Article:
Reduced Risk Pesticides - FIFRA section 3(c) (10) provides for expediting the review of certain types of applications for registration. This program is referred to as the Conventional Reduced Risk Pesticide Program (link to Conventional Reduced Risk Pesticide Program) . The Reduced Risk program expedites the review and regulatory decision-making process of conventional pesticides that meet one or more of the following criteria:
- Reduce the risks of pesticides to human health.
- Reduce the risks of pesticides to nontarget organisms.
- Reduce the potential for contamination of groundwater, surface water, or other valued environmental resources.
- Broaden the adoption of integrated pest management strategies, or make such strategies more effective.
This program does not apply to biological or antimicrobial pesticides, which are handled through separate expediting processes.
Science Advisory Panel (SAP) - The FIFRA SAP, authorized under FIFRA, is an independent review panel. Its charge is to comment on actions under section 6 and 25(a), and to comment on and make recommendations on scientific analyses done by the Agency. FIFRA Science Advisory Panel Web site.
Small Business - A small business means a corporation, partnership, or un-incorporated business that has 500 or fewer employees and, during the 3-year period before the most recent maintenance fee billing cycle, has average annual global gross revenue from pesticides that did not exceed $60 million (including any such revenue from all of its affiliates).
Straight Chain Lepidopteran Pheromone (SCLP) - SCLPs are naturally occurring, or if synthesized, structurally and functionally identical to naturally occurring pheromones produced by moths and butterflies that are chemically characterized by a long, straight chain of fatty acids, between 9 and 18 carbons in length, containing up to three double bonds and ending in an alcohol, aldehyde, or acetate functional group. These compounds are exempt from the requirement of a tolerance when applied to growing crops at a rate up to 150 grams of active ingredient per acre per year. The (extremely low) toxicity of these types of chemicals is well-known and toxicity data is normally waived.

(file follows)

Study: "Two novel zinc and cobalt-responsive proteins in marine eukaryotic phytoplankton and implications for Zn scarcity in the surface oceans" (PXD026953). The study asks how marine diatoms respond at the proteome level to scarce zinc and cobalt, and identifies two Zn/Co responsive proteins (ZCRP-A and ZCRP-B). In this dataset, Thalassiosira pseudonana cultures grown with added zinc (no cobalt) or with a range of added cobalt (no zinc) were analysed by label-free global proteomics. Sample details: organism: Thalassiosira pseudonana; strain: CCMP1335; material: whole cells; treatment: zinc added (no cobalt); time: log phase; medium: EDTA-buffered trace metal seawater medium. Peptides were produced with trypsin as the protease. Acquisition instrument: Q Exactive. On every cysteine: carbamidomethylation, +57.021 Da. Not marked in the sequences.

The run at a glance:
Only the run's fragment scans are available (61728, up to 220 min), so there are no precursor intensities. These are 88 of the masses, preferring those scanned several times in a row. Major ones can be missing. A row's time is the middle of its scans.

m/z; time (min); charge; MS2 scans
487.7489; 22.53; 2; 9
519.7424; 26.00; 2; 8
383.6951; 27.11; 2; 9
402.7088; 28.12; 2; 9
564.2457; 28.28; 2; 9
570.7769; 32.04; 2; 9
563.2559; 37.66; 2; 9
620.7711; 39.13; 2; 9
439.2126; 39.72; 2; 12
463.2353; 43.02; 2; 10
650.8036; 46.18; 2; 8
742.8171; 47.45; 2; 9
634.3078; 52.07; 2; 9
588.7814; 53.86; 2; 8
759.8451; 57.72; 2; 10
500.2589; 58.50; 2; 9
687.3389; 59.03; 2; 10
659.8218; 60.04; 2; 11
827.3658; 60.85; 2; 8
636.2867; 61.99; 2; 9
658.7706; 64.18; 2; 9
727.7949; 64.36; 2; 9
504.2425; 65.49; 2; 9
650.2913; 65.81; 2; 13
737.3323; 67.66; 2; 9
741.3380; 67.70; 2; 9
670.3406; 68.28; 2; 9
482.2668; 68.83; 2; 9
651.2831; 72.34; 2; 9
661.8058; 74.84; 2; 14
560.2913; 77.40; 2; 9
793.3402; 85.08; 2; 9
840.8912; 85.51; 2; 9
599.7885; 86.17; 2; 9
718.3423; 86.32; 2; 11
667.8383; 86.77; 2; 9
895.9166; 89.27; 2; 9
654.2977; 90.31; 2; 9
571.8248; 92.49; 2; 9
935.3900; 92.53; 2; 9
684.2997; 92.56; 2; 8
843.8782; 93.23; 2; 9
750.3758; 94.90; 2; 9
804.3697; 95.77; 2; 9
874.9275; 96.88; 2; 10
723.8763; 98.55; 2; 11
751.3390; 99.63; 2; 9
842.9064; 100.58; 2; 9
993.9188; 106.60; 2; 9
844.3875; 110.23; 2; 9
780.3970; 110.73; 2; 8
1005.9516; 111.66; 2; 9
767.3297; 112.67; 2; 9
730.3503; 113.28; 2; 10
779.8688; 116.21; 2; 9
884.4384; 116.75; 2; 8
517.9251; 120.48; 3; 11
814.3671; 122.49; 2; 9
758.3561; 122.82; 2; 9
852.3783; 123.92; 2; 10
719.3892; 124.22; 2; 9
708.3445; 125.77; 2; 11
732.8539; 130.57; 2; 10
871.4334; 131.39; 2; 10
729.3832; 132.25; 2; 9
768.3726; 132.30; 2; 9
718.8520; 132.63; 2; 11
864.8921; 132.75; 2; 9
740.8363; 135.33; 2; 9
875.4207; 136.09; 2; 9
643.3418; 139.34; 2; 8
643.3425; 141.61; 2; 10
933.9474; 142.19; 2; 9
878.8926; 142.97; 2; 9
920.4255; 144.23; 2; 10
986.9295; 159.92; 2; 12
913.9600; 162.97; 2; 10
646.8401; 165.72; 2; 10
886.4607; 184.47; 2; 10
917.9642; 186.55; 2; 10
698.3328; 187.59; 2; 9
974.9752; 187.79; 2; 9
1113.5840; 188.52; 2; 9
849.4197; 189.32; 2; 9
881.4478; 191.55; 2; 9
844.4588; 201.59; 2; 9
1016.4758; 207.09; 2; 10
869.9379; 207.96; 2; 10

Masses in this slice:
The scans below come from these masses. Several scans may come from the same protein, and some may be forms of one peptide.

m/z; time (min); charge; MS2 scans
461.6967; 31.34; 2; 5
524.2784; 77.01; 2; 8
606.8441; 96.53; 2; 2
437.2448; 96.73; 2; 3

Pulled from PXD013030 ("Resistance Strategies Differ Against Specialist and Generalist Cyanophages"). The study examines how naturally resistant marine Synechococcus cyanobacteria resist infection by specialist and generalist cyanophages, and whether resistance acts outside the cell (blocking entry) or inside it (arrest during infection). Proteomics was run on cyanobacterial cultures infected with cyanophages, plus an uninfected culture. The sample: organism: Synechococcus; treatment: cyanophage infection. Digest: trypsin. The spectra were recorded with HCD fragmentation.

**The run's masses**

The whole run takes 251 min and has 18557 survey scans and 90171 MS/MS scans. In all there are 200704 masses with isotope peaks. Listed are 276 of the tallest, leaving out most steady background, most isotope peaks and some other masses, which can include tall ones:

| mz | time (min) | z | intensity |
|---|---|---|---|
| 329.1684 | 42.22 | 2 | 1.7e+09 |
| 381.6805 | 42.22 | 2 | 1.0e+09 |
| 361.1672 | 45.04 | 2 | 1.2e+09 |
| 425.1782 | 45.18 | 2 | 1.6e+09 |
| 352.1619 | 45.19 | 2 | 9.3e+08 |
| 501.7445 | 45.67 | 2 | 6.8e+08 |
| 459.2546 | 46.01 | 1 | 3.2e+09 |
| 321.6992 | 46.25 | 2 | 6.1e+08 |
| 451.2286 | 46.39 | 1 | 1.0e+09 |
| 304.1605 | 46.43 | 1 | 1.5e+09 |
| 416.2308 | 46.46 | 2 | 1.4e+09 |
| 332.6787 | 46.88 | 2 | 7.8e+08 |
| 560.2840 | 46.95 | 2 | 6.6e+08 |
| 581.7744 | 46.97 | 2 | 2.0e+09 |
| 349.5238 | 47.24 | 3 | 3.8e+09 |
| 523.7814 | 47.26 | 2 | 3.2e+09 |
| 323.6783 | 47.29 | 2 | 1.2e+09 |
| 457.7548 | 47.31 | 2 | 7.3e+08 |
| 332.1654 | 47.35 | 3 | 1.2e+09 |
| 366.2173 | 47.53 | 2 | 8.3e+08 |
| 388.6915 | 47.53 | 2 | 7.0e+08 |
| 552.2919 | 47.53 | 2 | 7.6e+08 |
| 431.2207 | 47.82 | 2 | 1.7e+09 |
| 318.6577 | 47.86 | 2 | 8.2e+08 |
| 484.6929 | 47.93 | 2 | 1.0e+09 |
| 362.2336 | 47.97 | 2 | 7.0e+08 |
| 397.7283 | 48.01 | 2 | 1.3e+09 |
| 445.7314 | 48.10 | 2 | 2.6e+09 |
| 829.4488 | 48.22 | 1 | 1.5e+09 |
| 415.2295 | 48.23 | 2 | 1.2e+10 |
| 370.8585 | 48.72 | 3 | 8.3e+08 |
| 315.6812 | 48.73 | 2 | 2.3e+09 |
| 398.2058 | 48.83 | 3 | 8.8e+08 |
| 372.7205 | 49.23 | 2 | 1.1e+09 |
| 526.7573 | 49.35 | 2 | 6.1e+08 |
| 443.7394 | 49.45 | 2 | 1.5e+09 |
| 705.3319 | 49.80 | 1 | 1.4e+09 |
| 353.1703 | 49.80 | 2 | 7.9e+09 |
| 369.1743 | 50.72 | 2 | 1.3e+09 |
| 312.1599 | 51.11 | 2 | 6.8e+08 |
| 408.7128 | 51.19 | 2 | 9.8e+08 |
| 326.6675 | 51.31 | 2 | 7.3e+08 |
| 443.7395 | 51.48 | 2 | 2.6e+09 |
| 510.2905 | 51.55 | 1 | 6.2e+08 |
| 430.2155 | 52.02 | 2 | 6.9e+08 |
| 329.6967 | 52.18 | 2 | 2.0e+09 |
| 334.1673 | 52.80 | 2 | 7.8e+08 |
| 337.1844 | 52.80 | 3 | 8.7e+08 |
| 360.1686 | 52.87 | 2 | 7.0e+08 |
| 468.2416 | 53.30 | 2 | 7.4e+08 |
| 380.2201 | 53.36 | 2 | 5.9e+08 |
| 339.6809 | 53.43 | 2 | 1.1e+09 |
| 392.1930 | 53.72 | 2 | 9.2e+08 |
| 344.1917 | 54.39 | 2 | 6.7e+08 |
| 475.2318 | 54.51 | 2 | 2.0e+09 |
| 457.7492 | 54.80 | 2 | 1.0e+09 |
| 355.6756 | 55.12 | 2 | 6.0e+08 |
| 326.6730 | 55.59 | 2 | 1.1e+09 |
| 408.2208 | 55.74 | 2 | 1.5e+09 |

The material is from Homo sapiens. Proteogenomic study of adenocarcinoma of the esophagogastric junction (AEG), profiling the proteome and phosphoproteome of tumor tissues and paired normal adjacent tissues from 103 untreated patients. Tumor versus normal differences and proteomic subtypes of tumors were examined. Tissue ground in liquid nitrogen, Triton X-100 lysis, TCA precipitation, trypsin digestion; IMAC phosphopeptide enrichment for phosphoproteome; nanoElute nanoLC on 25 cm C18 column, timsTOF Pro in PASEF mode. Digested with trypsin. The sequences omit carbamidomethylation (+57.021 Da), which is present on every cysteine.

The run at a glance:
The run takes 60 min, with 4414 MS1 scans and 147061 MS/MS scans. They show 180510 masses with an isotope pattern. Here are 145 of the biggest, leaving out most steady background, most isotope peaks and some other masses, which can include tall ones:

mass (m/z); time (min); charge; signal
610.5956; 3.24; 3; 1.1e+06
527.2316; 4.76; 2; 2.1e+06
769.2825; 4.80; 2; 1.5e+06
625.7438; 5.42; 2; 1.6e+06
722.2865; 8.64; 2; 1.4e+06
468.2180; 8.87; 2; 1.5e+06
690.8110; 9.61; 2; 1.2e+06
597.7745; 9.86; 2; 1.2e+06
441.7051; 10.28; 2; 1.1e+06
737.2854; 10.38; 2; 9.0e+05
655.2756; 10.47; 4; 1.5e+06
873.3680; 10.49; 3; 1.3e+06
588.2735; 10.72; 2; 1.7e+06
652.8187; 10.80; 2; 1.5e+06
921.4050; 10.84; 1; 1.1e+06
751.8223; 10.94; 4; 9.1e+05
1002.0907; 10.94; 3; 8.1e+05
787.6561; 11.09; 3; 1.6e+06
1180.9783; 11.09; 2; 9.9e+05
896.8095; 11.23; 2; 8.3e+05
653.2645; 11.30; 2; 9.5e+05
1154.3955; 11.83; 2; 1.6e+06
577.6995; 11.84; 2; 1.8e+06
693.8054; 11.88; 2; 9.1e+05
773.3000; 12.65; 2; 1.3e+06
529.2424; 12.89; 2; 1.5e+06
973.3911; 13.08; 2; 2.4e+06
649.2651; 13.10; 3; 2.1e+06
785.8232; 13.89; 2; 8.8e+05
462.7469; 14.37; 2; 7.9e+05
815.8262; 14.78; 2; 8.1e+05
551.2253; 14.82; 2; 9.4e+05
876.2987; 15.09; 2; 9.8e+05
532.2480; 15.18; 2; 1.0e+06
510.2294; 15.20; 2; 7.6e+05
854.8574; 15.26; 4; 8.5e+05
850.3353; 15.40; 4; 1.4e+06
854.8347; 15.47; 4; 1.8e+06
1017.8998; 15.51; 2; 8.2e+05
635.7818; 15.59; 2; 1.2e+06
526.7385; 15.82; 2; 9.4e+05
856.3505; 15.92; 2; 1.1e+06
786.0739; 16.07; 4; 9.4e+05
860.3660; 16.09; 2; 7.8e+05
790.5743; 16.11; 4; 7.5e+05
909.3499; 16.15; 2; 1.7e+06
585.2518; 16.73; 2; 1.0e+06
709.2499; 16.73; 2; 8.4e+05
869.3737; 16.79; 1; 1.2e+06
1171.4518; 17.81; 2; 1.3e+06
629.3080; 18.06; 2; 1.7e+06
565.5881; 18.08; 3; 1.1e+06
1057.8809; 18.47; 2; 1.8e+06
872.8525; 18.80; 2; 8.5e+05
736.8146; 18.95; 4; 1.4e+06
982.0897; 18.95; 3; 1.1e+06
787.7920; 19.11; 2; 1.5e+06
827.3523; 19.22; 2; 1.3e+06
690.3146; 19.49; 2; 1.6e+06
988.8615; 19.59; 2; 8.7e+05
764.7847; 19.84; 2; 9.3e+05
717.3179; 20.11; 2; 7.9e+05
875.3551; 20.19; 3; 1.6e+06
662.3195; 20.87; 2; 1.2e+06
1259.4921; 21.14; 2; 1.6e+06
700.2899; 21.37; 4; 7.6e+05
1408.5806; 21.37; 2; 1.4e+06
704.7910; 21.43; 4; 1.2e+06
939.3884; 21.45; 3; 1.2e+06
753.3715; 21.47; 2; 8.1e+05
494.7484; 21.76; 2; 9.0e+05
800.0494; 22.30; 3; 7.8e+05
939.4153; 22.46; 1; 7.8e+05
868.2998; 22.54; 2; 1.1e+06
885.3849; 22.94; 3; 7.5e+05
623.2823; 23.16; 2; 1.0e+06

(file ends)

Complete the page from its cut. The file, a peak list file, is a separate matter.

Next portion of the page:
Tolerance - The maximum permissible residue level for pesticides in raw agricultural produce and processed foods. Any food bearing a pesticide residue for which there is no tolerance or exemption from tolerance in effect is considered adulterated and subject to seizure. Similarly, if a pesticide residue in a food exceeds the applicable tolerance, the food would be considered adulterated and subject to seizure. EPA establishes the tolerances, which are enforced by the Food and Drug Administration and the Department of Agriculture. Before the passage of the Food Quality Protection Act of 1996, established tolerances and exemptions for pesticide chemicals in or on RACs were established in section 408 of FFDCA and tolerances, where needed for processed commodities, were set in section 409. Under FQPA, all tolerances or exemptions will be set under section 408. EPA will not register a pesticide under FIFRA until all needed tolerances have been established.
"50% Waiver - An applicant that meets the definition of a small business is eligible for a fifty percent (50%) waiver of the pesticide registration service fee. A small business means a corporation, partnership, or un-incorporated business that has 500 or fewer employees and during the 3-year period prior to the most recent maintenance fee billing cycle beginning January 15, has an average annual global gross revenue from pesticides that did not exceed $60 million (including any such revenue from all of its affiliates).
75% Waiver - An applicant that meets the definition of a small business, a corporation, partnership or un-incorporated business of 500 employees or fewer and during the 3-year period prior to the most recent maintenance fee billing cycle beginning January 15, has an average annual global gross revenue from pesticides of less than $10 million (including any such revenue from all of its affiliates) is eligible for a seventy-five percent (75%) waiver of the pesticide registration service fee.